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Friday, April 11, 2008

Participle Theology

I haven't completely recovered from pronoun theology but now I have been introduced to "participle" theology. I am eternally baffled by these things. What should I make of these two posts?

Here the ESV Bible blog quotes Niel Nielson who claims,

The English Standard Version translation preserves the grammar of the original Greek, presenting [1 Peter 5:7] as a subordinate clause as follows:

Humble yourselves, therefore, under the mighty hand of God so that at the proper time he may exalt you, casting all your anxieties on him, because he cares for you.

By faithfully rendering the grammar of the original, the ESV enables the reader immediately to see that there is a close connection between humility and getting rid of our anxiety. In fact, the reader is instructed to demonstrate true humility before God by casting all anxieties on him. Worry is pride, a refusal to acknowledge who God is and who we are.

But in another part of the blogosphere, Dan Wallace writes,
    There’s a myth foisted on the Christian public about the meaning of the Great Commission (Matt 28.19-20). It goes something like this: “In the Greek, the word translated ‘Go’ is really a participle and it literally means, ‘as you are going.’ But the words ‘make disciples’ are an imperative in Greek. That’s the only imperative in these two verses.

    Therefore, the Great Commission is not a command to go; rather, it is a command to make disciples as you are going, or make disciples along the way.” The exposition based on this understanding of the Greek text then attempts to salve the consciences of the congregation, permitting them to do nothing about the lost if it at all means going out of their way.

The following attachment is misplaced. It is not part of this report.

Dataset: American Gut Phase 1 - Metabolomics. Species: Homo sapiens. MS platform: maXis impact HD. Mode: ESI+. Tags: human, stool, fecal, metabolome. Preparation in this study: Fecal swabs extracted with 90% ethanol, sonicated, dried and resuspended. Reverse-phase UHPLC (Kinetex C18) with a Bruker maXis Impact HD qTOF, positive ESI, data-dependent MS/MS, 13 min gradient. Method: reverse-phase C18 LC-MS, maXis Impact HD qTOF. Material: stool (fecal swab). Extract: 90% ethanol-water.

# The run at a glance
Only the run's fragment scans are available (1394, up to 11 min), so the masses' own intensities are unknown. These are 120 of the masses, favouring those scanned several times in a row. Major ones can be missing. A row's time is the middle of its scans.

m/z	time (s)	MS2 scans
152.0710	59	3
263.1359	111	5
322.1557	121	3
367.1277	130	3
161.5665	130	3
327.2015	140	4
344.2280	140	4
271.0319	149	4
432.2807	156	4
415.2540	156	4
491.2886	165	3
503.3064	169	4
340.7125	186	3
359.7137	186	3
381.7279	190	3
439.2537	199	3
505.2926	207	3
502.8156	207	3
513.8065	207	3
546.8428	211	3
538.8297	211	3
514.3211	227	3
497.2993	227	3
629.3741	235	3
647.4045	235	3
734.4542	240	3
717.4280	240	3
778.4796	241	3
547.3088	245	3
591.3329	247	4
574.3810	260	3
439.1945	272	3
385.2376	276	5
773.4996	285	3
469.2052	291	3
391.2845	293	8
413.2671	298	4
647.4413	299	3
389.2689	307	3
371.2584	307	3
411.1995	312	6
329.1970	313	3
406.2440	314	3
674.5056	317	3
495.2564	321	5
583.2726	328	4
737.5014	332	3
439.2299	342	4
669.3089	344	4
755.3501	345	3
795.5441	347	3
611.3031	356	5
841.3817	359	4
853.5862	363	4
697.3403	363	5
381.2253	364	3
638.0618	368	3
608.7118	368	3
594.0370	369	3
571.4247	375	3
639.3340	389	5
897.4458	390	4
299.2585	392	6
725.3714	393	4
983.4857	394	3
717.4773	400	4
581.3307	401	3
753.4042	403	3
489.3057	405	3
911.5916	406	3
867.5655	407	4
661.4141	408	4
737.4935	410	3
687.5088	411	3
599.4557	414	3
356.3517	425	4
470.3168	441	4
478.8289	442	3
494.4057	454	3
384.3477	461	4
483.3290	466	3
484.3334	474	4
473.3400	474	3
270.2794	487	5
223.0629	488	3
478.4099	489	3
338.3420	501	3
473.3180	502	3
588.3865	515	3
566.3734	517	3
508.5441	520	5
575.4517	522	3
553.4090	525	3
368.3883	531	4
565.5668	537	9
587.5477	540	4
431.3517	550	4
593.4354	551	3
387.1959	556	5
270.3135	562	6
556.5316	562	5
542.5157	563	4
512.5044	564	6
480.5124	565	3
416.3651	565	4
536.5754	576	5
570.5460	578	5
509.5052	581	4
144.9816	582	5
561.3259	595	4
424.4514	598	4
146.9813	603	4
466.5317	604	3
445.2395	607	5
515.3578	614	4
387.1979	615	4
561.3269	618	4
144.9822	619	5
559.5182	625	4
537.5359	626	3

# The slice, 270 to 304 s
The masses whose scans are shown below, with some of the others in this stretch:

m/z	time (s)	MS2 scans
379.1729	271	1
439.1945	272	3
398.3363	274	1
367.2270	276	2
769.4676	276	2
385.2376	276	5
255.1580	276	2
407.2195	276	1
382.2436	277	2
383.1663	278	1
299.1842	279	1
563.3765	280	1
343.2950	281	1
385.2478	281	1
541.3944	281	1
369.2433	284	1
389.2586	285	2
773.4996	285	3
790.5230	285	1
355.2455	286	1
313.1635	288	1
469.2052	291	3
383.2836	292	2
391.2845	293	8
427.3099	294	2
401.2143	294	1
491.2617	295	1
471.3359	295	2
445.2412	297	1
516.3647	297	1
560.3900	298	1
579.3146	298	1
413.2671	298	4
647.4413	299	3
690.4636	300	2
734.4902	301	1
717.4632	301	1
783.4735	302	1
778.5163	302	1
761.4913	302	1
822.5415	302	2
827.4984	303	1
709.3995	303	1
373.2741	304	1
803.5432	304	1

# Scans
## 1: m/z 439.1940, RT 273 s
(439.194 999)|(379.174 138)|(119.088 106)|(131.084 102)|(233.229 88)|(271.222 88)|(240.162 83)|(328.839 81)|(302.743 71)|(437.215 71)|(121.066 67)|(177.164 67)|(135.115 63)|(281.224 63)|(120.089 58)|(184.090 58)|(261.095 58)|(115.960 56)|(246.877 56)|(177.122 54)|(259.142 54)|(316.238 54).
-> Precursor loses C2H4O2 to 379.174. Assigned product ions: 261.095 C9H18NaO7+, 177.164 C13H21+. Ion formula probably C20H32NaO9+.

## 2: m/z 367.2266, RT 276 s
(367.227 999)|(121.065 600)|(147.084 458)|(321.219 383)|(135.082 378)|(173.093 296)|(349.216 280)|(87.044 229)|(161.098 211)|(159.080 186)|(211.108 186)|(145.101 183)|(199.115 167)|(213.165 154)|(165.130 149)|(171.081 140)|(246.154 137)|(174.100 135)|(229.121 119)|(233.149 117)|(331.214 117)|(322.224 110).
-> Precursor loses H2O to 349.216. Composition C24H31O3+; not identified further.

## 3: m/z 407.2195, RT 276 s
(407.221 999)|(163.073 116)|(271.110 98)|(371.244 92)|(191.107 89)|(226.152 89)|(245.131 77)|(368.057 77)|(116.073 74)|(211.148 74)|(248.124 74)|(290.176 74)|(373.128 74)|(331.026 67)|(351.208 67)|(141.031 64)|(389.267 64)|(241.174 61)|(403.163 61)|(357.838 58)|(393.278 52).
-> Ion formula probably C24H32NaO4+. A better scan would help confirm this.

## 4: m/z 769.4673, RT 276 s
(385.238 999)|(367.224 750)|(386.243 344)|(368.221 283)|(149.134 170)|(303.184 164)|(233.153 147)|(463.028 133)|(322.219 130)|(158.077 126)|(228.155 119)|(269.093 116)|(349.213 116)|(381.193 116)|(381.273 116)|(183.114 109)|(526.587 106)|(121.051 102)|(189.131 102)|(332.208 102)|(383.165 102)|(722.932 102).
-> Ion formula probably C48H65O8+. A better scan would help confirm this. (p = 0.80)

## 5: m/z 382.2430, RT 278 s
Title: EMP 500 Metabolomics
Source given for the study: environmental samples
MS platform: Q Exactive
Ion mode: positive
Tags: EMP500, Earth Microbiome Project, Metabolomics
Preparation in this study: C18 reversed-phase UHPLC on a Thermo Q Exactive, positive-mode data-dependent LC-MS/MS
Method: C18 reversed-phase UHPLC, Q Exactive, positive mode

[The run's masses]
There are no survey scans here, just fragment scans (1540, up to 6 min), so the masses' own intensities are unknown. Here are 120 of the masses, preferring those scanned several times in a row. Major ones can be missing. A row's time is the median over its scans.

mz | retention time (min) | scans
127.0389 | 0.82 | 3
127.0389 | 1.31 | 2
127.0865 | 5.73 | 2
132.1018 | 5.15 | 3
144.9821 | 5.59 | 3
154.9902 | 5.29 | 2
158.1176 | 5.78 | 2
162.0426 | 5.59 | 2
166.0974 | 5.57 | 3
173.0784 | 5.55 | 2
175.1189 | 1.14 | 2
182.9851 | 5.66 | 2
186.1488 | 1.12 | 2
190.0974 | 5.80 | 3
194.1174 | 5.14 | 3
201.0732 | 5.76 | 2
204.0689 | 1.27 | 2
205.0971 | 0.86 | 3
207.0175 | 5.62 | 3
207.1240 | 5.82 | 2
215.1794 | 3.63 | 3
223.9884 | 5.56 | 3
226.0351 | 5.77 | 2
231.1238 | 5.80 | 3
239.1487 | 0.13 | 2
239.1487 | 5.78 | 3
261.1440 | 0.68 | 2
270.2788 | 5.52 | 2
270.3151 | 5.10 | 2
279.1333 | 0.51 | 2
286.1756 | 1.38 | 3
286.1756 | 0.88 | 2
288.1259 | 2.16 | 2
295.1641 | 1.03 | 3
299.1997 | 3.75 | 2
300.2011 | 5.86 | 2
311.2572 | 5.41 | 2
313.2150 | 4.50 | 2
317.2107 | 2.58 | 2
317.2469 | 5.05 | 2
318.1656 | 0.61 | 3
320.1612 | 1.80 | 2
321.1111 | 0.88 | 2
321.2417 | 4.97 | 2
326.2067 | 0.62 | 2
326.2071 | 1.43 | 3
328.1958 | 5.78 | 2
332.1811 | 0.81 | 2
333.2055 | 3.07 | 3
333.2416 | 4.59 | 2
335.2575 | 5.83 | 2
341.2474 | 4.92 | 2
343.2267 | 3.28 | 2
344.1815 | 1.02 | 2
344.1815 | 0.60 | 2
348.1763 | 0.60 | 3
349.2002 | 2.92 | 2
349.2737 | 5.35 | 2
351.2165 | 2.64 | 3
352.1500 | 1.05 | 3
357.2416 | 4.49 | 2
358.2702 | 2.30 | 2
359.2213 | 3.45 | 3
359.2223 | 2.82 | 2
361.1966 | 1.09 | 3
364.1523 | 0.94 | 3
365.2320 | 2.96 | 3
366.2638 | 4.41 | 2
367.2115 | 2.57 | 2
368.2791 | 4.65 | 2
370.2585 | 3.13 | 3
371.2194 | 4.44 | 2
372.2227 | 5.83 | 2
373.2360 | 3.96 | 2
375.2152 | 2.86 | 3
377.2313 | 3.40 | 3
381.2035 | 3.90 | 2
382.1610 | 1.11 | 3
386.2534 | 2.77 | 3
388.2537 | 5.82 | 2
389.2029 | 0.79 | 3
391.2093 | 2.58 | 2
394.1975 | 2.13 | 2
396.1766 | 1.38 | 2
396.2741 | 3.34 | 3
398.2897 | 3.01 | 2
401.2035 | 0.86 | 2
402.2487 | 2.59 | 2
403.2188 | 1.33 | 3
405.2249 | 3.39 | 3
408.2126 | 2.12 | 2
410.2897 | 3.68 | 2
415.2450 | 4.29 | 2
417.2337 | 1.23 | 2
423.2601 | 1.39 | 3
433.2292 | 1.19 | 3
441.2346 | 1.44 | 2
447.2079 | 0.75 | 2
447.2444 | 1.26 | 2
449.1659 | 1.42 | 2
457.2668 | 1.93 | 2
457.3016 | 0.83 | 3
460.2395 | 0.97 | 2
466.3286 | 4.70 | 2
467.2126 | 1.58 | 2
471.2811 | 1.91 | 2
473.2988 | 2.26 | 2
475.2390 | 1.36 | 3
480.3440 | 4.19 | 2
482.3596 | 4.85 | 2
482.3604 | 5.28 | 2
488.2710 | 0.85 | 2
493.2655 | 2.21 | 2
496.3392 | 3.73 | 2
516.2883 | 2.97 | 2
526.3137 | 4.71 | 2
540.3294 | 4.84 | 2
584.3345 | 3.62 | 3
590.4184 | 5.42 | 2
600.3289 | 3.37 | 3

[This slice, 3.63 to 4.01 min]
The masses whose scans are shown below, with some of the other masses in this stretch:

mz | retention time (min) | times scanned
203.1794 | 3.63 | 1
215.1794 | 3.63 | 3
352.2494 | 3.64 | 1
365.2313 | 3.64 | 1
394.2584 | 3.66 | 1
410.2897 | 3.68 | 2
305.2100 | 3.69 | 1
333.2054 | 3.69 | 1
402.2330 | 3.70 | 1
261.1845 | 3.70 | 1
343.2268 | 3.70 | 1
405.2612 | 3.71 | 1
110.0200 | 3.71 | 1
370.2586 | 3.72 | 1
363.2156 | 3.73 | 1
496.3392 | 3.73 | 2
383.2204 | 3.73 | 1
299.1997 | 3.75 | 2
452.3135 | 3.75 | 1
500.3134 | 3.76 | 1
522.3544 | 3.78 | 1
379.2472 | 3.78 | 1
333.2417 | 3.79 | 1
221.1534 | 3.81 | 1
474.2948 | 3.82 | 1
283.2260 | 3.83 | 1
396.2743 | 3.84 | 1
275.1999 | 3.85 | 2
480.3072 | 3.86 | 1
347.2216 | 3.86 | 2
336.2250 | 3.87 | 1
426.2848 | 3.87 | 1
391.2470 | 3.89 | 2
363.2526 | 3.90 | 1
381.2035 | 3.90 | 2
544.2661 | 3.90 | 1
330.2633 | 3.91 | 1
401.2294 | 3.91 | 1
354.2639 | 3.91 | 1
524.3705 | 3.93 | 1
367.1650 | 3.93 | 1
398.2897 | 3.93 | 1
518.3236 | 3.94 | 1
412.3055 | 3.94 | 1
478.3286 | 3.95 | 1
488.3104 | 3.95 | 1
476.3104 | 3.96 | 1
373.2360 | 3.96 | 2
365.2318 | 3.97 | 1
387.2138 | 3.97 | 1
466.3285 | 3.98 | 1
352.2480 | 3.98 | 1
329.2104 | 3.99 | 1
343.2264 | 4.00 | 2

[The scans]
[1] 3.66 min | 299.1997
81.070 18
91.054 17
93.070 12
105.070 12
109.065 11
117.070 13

Read the rest here.

This is the ESV translation of that verse. It uses a syntax common to most translations, translating a participle followed by an imperative as two imperatives.
    Go therefore and make disciples of all nations, baptizing them in the name of the Father and of the Son and of the Holy Spirit, Matt. 28:19.
The ESV blog should be very careful not to give the impression that translating a Greek participle into an English participle has theological import. I am not sure that they were doing that, but they need to make sure that they are not encouraging people to do exactly what Wallace is so concerned that people not do.


At Fri Apr 11, 07:27:00 PM, Blogger Bob MacDonald said...

nice treatment of participles - don't go out of your way, since the way is where you are not where you think you ought to have been.

At Sat Apr 12, 06:08:00 AM, Blogger Doug Chaplin said...

It strikes me that the ESV of 1 Pet 5:7 is not very good English either. The rhythms of normal English would lead us to expect the subject of "casting" to be the preceding "he", which, of course, makes no sense at all.

At Sat Apr 12, 06:20:00 AM, Blogger Mike Sangrey said...

I agree Suzanne; I think we build too much theology off of teeny, weeny, yellow, polka dotted...ummmmm....grammar.